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Diet during Ramadan

By Lovely Ranganath, Dietician, Al Zahra Hospital, Sharjah

Courtesy-womenone.org

Diet during Ramadan should not differ much from a normal healthy, balanced diet and should be as simple as possible. Usually, most health problems at this time are likely to arise from inappropriate diet or as a consequence of over-eating and insufficient sleep.

The dietary guidelines based on variety, moderation and balance holds true during Ramadan as well. A balanced diet improves blood cholesterol profile, reduces gastric acidity, prevents constipation and other digestive problems, and contributes to an active and healthy lifestyle.

There is no need to consume excess food at iftar (the food eaten in the period immediately after sunset to break the fast), dinner, or suhur (the light meal generally eaten about half an hour to one hour before dawn).  The reasons are, of course, firstly it contradicts the spirit of Ramadan …over-eating can be seen as a reflection of weak discipline and irresponsibility. Secondly the metabolic rate of the body is reduced and also people assume a more sedentary lifestyle while fasting. The net result is that a balanced diet, which consists less than the normal amount of food intake, is sufficient to keep a person healthy and active during the month of Ramadan.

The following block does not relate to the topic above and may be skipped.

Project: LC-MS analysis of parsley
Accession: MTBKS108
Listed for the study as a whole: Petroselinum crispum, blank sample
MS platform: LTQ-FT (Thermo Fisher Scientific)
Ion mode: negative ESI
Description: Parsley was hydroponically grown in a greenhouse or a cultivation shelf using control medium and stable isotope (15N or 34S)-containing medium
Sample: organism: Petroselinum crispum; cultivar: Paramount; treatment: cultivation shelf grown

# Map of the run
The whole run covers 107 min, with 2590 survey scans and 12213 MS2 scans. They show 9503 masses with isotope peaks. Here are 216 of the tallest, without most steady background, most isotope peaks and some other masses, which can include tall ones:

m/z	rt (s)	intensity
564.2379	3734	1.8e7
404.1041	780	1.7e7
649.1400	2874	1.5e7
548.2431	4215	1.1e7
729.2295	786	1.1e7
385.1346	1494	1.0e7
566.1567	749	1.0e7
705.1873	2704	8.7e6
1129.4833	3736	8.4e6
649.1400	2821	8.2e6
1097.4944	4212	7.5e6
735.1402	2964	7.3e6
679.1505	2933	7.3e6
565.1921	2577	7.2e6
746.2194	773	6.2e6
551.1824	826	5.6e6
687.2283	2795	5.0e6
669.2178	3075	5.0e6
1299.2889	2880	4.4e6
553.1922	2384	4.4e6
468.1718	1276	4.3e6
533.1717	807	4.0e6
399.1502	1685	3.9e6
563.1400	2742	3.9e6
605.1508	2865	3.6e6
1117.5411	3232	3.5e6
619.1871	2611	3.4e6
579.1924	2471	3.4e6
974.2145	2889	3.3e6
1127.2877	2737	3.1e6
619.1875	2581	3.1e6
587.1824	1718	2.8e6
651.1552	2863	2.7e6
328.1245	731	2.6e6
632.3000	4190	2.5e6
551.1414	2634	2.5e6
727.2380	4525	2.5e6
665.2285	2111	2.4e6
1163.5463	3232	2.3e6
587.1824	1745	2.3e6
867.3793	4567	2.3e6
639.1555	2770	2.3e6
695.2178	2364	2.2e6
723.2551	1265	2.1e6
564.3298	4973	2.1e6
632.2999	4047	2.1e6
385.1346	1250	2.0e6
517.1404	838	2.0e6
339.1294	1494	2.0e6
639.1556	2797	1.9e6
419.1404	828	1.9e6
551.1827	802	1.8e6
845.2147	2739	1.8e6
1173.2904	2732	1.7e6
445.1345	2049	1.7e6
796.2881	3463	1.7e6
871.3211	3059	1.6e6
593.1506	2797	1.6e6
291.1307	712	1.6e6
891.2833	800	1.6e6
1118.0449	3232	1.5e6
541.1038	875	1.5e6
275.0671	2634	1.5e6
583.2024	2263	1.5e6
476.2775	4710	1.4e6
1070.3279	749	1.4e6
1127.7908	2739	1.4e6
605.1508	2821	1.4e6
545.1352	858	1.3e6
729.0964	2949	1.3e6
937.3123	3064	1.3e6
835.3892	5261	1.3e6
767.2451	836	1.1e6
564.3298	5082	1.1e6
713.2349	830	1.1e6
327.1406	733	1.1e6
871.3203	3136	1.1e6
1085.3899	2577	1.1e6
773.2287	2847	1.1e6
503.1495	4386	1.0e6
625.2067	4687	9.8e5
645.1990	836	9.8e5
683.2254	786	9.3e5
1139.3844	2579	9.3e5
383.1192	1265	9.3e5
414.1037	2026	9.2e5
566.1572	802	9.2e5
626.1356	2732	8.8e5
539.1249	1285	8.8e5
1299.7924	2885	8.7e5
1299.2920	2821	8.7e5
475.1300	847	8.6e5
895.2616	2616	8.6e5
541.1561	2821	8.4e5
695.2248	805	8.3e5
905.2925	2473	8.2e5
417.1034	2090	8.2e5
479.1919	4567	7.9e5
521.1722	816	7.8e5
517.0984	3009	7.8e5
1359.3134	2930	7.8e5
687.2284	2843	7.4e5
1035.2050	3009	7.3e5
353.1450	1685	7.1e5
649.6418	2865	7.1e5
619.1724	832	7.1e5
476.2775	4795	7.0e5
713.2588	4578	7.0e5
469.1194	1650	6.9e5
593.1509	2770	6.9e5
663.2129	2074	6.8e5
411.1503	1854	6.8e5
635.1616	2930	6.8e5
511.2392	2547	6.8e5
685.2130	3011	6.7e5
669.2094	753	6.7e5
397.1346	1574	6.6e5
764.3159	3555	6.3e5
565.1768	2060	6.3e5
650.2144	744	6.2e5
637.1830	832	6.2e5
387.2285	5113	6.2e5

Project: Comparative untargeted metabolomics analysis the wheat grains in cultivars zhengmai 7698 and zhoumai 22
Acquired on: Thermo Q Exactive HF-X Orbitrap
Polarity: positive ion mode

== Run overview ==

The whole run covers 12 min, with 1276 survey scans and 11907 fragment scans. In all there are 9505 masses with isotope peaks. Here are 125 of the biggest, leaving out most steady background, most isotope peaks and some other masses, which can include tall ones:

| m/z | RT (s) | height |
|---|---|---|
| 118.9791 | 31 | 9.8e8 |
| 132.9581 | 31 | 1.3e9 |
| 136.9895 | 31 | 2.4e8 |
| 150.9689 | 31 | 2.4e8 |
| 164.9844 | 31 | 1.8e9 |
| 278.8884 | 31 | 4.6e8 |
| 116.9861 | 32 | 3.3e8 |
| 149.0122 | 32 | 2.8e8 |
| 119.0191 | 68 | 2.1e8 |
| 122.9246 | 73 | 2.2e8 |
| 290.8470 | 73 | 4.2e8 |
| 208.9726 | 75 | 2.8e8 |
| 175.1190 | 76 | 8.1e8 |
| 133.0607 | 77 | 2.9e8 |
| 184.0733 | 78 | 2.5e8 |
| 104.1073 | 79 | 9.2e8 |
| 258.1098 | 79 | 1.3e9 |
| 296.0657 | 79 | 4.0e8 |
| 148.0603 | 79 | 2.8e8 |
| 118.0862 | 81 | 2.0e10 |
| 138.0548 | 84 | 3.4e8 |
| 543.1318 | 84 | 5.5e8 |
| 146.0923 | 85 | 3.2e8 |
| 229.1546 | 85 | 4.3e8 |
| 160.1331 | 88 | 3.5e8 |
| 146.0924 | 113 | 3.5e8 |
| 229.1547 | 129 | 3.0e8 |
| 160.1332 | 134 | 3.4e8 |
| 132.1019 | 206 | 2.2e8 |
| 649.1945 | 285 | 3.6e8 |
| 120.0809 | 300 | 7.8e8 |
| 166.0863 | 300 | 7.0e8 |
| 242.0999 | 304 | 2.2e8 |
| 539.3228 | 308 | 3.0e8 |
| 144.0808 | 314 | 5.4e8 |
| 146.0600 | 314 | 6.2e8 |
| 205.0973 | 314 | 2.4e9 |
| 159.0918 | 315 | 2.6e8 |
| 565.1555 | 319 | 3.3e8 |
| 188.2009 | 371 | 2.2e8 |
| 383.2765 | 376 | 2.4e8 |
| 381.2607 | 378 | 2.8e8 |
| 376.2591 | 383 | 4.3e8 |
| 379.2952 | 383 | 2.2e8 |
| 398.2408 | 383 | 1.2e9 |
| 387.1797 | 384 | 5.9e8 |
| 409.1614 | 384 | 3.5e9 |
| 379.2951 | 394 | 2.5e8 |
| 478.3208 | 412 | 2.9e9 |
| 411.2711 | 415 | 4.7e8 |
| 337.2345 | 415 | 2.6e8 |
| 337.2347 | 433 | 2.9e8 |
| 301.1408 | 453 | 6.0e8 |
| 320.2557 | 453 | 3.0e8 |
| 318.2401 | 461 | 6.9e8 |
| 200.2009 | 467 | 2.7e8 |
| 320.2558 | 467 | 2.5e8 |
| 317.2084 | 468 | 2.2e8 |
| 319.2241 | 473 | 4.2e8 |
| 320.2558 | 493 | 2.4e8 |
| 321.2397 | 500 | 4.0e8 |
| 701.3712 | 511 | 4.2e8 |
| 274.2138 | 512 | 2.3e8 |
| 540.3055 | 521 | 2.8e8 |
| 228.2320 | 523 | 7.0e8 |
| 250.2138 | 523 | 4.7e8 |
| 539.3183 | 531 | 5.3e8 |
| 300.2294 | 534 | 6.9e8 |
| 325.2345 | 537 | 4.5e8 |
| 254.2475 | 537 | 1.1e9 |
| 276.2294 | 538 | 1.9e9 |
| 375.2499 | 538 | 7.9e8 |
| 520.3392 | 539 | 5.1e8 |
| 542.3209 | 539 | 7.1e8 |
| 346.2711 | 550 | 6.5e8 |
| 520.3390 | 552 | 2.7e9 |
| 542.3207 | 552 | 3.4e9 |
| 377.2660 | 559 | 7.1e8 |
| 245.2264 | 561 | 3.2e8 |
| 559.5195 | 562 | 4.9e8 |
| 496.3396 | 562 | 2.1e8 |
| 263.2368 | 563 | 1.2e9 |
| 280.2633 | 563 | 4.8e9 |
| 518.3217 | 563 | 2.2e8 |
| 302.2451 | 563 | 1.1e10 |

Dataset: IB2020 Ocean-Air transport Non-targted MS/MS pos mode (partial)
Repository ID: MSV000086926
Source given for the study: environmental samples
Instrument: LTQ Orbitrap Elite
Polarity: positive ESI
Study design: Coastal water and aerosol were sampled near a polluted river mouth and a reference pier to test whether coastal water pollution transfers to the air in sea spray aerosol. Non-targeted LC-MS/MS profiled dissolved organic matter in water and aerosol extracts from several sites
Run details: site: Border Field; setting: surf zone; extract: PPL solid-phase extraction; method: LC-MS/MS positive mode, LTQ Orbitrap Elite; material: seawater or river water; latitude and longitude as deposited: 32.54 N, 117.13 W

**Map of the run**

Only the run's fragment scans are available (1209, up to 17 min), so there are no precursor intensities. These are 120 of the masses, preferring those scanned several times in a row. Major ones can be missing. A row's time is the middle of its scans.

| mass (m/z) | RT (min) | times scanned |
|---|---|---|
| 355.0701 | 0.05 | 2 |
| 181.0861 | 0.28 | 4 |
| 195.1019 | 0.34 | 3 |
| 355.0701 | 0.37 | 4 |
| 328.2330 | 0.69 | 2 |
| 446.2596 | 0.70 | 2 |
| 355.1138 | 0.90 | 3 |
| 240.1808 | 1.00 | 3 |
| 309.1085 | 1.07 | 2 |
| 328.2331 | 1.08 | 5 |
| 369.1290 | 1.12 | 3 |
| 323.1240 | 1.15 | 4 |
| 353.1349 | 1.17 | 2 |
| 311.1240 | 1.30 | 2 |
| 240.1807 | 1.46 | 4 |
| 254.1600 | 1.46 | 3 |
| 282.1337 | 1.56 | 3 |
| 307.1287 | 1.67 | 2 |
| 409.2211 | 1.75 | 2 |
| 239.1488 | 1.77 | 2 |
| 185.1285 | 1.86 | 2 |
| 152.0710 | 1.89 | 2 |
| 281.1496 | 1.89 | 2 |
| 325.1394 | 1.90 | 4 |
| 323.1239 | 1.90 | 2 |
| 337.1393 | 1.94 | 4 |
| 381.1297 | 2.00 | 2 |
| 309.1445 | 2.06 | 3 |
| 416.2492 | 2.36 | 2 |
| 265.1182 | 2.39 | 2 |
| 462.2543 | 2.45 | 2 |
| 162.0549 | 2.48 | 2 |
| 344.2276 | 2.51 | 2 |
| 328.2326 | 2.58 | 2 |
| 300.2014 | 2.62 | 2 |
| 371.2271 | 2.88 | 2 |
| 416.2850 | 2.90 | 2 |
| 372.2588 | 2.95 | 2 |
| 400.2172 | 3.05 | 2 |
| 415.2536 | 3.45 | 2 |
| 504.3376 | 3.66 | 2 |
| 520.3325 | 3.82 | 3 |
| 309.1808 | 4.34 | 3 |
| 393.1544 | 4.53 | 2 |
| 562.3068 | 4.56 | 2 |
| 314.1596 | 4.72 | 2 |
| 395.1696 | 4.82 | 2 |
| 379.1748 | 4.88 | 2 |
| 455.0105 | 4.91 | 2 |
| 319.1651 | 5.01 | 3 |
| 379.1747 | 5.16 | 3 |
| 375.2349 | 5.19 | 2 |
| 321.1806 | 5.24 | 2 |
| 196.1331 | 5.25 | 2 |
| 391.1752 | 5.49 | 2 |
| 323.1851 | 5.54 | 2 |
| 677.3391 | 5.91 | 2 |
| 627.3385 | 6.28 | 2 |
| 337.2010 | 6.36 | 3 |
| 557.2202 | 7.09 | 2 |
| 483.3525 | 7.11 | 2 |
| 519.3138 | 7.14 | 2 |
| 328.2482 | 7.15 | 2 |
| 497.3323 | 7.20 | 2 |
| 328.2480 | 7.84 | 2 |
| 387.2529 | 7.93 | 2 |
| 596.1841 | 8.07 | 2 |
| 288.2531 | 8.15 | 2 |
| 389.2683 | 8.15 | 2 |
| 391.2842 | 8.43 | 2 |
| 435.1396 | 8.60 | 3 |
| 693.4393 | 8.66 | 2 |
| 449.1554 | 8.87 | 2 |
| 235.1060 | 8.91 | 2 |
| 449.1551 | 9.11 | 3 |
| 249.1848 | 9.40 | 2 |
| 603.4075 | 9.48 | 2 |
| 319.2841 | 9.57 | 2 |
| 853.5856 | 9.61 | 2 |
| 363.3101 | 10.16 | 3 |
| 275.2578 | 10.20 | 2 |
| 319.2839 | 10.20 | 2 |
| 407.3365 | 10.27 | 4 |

Medical problems like constipation, muscle cramps, peptic ulcer, heart burn, gastritis, kidney stones are all a result of too much fried and fatty foods, too much refined foods, too little water and not enough fiber in the diet.   

More 'traps'

Be aware … there are more “traps” during Ramadan than any other month.

For many it helps to keep a food diary for a reality check. For those who think they are eating less, the food diary helps them to find out otherwise when they write things down.

Ramadan is often the time when women like to display and share their cooking abilities.  The best way is to eat the right proportions from the various food groups to ensure good health. Think of vegetables as the main food. Treat meat, milk and grains as condiments. Start thinking of carrot sticks with hummus instead of pita bread. Don’t give up eating breads and meat, just de-emphasize them.

Drink lots of water

You should not ignore your water consumption. It seems obvious but drink lots of water between Iftar and sleep, to avoid dehydration. Drinking too much tea will increase urine output and inevitably cause the loss of valuable mineral salts. Avoid caffeinated drinks such as coke, coffee or tea four to five days before Ramadan, gradually reduce the intake of these drinks since a sudden decrease will result in headaches, mood swings and irritability.

Smoking is a health risk factor. If you cannot give up smoking, cut down gradually starting a few weeks before Ramadan. Smoking negatively affects the utilization of various vitamins in the body.